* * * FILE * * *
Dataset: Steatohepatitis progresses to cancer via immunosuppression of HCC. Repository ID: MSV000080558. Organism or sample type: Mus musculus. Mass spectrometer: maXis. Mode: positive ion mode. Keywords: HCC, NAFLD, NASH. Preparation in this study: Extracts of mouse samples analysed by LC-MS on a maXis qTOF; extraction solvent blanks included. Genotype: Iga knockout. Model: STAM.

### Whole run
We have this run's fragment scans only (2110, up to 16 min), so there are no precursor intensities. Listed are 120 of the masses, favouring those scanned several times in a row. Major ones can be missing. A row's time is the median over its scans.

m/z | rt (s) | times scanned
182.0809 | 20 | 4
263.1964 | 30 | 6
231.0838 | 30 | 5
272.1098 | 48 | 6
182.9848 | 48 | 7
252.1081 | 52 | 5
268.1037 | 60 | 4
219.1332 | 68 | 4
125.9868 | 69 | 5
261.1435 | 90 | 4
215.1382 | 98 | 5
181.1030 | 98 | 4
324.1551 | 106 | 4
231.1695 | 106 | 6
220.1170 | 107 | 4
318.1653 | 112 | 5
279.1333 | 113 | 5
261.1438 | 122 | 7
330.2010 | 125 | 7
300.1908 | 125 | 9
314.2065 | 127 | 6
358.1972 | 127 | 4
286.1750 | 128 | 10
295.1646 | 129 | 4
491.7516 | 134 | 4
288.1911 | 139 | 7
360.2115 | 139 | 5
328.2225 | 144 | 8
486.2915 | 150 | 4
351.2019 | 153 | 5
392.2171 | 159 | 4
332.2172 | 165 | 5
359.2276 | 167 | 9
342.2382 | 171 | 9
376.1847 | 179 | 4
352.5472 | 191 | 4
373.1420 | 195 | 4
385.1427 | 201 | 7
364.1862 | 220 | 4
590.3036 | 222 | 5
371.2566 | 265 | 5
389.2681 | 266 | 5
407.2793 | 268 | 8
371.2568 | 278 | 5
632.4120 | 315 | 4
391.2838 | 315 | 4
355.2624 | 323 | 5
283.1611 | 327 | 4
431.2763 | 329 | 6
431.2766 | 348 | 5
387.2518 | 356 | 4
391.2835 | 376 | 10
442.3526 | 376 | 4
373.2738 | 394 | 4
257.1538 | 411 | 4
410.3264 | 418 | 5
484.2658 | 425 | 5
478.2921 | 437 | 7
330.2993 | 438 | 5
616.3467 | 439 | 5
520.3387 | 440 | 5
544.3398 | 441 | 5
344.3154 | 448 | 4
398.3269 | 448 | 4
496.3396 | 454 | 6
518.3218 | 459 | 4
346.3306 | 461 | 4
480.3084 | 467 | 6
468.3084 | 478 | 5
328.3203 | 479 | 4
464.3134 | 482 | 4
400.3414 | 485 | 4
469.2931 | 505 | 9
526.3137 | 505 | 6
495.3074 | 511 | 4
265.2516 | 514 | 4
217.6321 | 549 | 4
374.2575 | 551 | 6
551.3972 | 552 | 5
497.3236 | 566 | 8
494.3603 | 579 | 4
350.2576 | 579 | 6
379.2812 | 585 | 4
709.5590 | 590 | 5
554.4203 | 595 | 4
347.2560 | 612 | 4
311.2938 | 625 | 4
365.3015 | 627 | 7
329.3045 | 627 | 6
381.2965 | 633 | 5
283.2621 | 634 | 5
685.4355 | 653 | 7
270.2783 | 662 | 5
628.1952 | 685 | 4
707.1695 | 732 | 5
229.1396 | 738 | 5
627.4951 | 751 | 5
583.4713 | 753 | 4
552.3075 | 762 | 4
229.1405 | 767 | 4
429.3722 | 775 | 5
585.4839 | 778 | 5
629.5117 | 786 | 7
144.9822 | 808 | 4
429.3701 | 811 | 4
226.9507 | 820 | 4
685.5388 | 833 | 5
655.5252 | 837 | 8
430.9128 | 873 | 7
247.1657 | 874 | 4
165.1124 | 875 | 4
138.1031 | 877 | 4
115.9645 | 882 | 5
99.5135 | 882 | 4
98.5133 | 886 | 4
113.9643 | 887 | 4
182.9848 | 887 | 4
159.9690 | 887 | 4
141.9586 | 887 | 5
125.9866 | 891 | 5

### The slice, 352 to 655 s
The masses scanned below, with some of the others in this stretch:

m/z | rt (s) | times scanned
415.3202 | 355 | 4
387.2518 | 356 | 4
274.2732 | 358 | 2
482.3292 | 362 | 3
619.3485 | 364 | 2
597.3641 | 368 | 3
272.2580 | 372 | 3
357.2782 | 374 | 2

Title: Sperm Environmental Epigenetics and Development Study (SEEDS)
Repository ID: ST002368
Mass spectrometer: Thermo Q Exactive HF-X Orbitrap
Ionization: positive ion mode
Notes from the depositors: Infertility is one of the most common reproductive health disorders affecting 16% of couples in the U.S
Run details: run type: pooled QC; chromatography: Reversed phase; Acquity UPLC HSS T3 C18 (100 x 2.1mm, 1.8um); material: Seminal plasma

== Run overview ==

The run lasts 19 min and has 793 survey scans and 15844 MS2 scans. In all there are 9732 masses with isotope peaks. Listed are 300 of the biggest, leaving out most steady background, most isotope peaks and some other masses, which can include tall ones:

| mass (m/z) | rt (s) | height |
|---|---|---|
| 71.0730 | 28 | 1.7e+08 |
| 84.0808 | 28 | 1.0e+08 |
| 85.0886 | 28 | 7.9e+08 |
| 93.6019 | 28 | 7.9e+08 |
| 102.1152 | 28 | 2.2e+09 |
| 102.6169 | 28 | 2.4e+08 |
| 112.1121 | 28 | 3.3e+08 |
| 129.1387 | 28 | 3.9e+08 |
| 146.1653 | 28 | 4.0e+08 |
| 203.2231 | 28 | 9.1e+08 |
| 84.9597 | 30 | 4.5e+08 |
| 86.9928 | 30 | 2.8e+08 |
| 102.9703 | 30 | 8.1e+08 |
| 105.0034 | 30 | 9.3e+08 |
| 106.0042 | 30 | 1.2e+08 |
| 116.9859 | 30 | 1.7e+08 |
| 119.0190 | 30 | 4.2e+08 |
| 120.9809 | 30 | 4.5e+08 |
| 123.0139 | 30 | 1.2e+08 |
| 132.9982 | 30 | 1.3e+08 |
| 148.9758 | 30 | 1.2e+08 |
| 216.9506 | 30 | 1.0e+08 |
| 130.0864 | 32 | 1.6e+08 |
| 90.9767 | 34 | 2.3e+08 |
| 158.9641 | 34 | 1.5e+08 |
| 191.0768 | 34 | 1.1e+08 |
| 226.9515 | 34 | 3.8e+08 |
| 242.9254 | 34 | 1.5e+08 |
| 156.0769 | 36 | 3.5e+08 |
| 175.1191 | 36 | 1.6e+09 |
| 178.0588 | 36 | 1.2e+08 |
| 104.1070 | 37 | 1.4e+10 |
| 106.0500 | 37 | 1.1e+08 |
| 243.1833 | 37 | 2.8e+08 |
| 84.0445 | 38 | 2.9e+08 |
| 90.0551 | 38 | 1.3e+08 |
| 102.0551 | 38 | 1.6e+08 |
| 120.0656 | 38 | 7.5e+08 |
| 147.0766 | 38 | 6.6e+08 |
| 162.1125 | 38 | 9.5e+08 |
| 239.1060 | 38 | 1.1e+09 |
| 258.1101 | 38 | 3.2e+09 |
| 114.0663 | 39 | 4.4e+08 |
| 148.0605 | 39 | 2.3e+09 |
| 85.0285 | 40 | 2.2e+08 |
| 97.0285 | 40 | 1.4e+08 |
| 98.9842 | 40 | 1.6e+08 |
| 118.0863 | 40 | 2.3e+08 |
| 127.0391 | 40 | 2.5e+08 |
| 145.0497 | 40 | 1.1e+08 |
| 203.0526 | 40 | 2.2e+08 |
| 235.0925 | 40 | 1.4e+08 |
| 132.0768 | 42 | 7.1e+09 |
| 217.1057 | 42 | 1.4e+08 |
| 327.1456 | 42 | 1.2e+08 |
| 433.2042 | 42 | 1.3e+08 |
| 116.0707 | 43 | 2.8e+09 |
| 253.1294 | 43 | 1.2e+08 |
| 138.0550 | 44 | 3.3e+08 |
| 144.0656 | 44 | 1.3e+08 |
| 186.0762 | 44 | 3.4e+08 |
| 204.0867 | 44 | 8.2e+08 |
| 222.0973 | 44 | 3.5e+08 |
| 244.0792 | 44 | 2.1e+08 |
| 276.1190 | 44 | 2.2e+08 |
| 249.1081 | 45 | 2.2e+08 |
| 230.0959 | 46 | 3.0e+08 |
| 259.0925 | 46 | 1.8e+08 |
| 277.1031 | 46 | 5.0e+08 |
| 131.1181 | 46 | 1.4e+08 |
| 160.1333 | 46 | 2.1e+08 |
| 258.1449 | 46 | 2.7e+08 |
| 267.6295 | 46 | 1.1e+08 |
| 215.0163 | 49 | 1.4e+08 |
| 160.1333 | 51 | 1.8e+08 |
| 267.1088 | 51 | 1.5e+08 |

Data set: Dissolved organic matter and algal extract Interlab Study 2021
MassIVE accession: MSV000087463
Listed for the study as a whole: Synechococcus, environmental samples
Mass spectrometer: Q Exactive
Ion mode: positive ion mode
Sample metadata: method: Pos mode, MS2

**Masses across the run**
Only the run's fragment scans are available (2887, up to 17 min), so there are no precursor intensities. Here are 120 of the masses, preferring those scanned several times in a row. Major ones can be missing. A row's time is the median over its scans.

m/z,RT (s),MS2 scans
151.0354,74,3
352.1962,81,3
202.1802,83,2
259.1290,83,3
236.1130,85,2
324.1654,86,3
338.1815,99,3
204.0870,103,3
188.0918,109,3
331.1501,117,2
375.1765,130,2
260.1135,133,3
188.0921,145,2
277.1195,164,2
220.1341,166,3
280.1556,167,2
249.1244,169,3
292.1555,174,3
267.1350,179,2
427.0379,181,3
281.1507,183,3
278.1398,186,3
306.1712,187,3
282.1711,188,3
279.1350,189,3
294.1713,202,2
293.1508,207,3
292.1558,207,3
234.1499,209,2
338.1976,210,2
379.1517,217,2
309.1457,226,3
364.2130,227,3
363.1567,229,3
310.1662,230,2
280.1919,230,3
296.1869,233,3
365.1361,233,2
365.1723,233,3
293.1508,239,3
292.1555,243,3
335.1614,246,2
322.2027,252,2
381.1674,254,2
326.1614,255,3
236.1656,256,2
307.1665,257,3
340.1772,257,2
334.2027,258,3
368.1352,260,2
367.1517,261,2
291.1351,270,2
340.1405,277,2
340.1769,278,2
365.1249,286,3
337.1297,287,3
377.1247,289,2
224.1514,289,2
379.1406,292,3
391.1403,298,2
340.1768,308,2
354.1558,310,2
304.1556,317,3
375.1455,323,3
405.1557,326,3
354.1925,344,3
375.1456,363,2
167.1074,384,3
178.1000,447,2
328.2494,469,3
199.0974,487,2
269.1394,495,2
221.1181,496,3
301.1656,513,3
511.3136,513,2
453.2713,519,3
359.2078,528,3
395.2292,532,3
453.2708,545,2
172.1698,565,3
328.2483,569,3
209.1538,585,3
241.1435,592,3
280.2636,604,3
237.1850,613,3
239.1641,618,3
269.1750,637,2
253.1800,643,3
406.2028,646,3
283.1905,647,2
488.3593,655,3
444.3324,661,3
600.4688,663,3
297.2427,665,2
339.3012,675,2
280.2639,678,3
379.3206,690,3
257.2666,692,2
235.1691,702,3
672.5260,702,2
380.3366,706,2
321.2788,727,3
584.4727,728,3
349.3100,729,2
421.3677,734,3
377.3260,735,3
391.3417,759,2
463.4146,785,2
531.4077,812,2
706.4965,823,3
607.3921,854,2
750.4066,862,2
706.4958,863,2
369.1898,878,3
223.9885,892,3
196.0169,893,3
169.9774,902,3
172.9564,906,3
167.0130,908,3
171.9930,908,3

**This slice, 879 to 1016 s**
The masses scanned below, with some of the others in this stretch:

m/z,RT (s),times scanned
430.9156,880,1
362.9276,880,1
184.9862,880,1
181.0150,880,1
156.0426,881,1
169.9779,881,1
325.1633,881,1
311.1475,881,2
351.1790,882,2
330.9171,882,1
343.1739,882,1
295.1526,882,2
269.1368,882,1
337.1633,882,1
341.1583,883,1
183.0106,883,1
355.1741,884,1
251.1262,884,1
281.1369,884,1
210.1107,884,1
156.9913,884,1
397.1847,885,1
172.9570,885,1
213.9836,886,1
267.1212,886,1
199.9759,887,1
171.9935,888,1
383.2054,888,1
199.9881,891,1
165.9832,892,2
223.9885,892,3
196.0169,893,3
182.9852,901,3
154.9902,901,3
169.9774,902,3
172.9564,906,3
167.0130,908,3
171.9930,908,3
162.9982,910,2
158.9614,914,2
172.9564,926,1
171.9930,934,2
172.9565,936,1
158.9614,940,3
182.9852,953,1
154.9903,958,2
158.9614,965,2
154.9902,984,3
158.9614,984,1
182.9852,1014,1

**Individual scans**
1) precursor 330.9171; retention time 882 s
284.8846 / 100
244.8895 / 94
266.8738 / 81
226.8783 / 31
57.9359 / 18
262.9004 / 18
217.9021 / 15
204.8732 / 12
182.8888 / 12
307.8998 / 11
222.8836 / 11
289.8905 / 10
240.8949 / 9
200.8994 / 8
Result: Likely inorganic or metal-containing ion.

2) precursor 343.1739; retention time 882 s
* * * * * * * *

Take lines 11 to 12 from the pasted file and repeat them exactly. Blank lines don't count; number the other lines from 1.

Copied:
268.1037 | 60 | 4
219.1332 | 68 | 4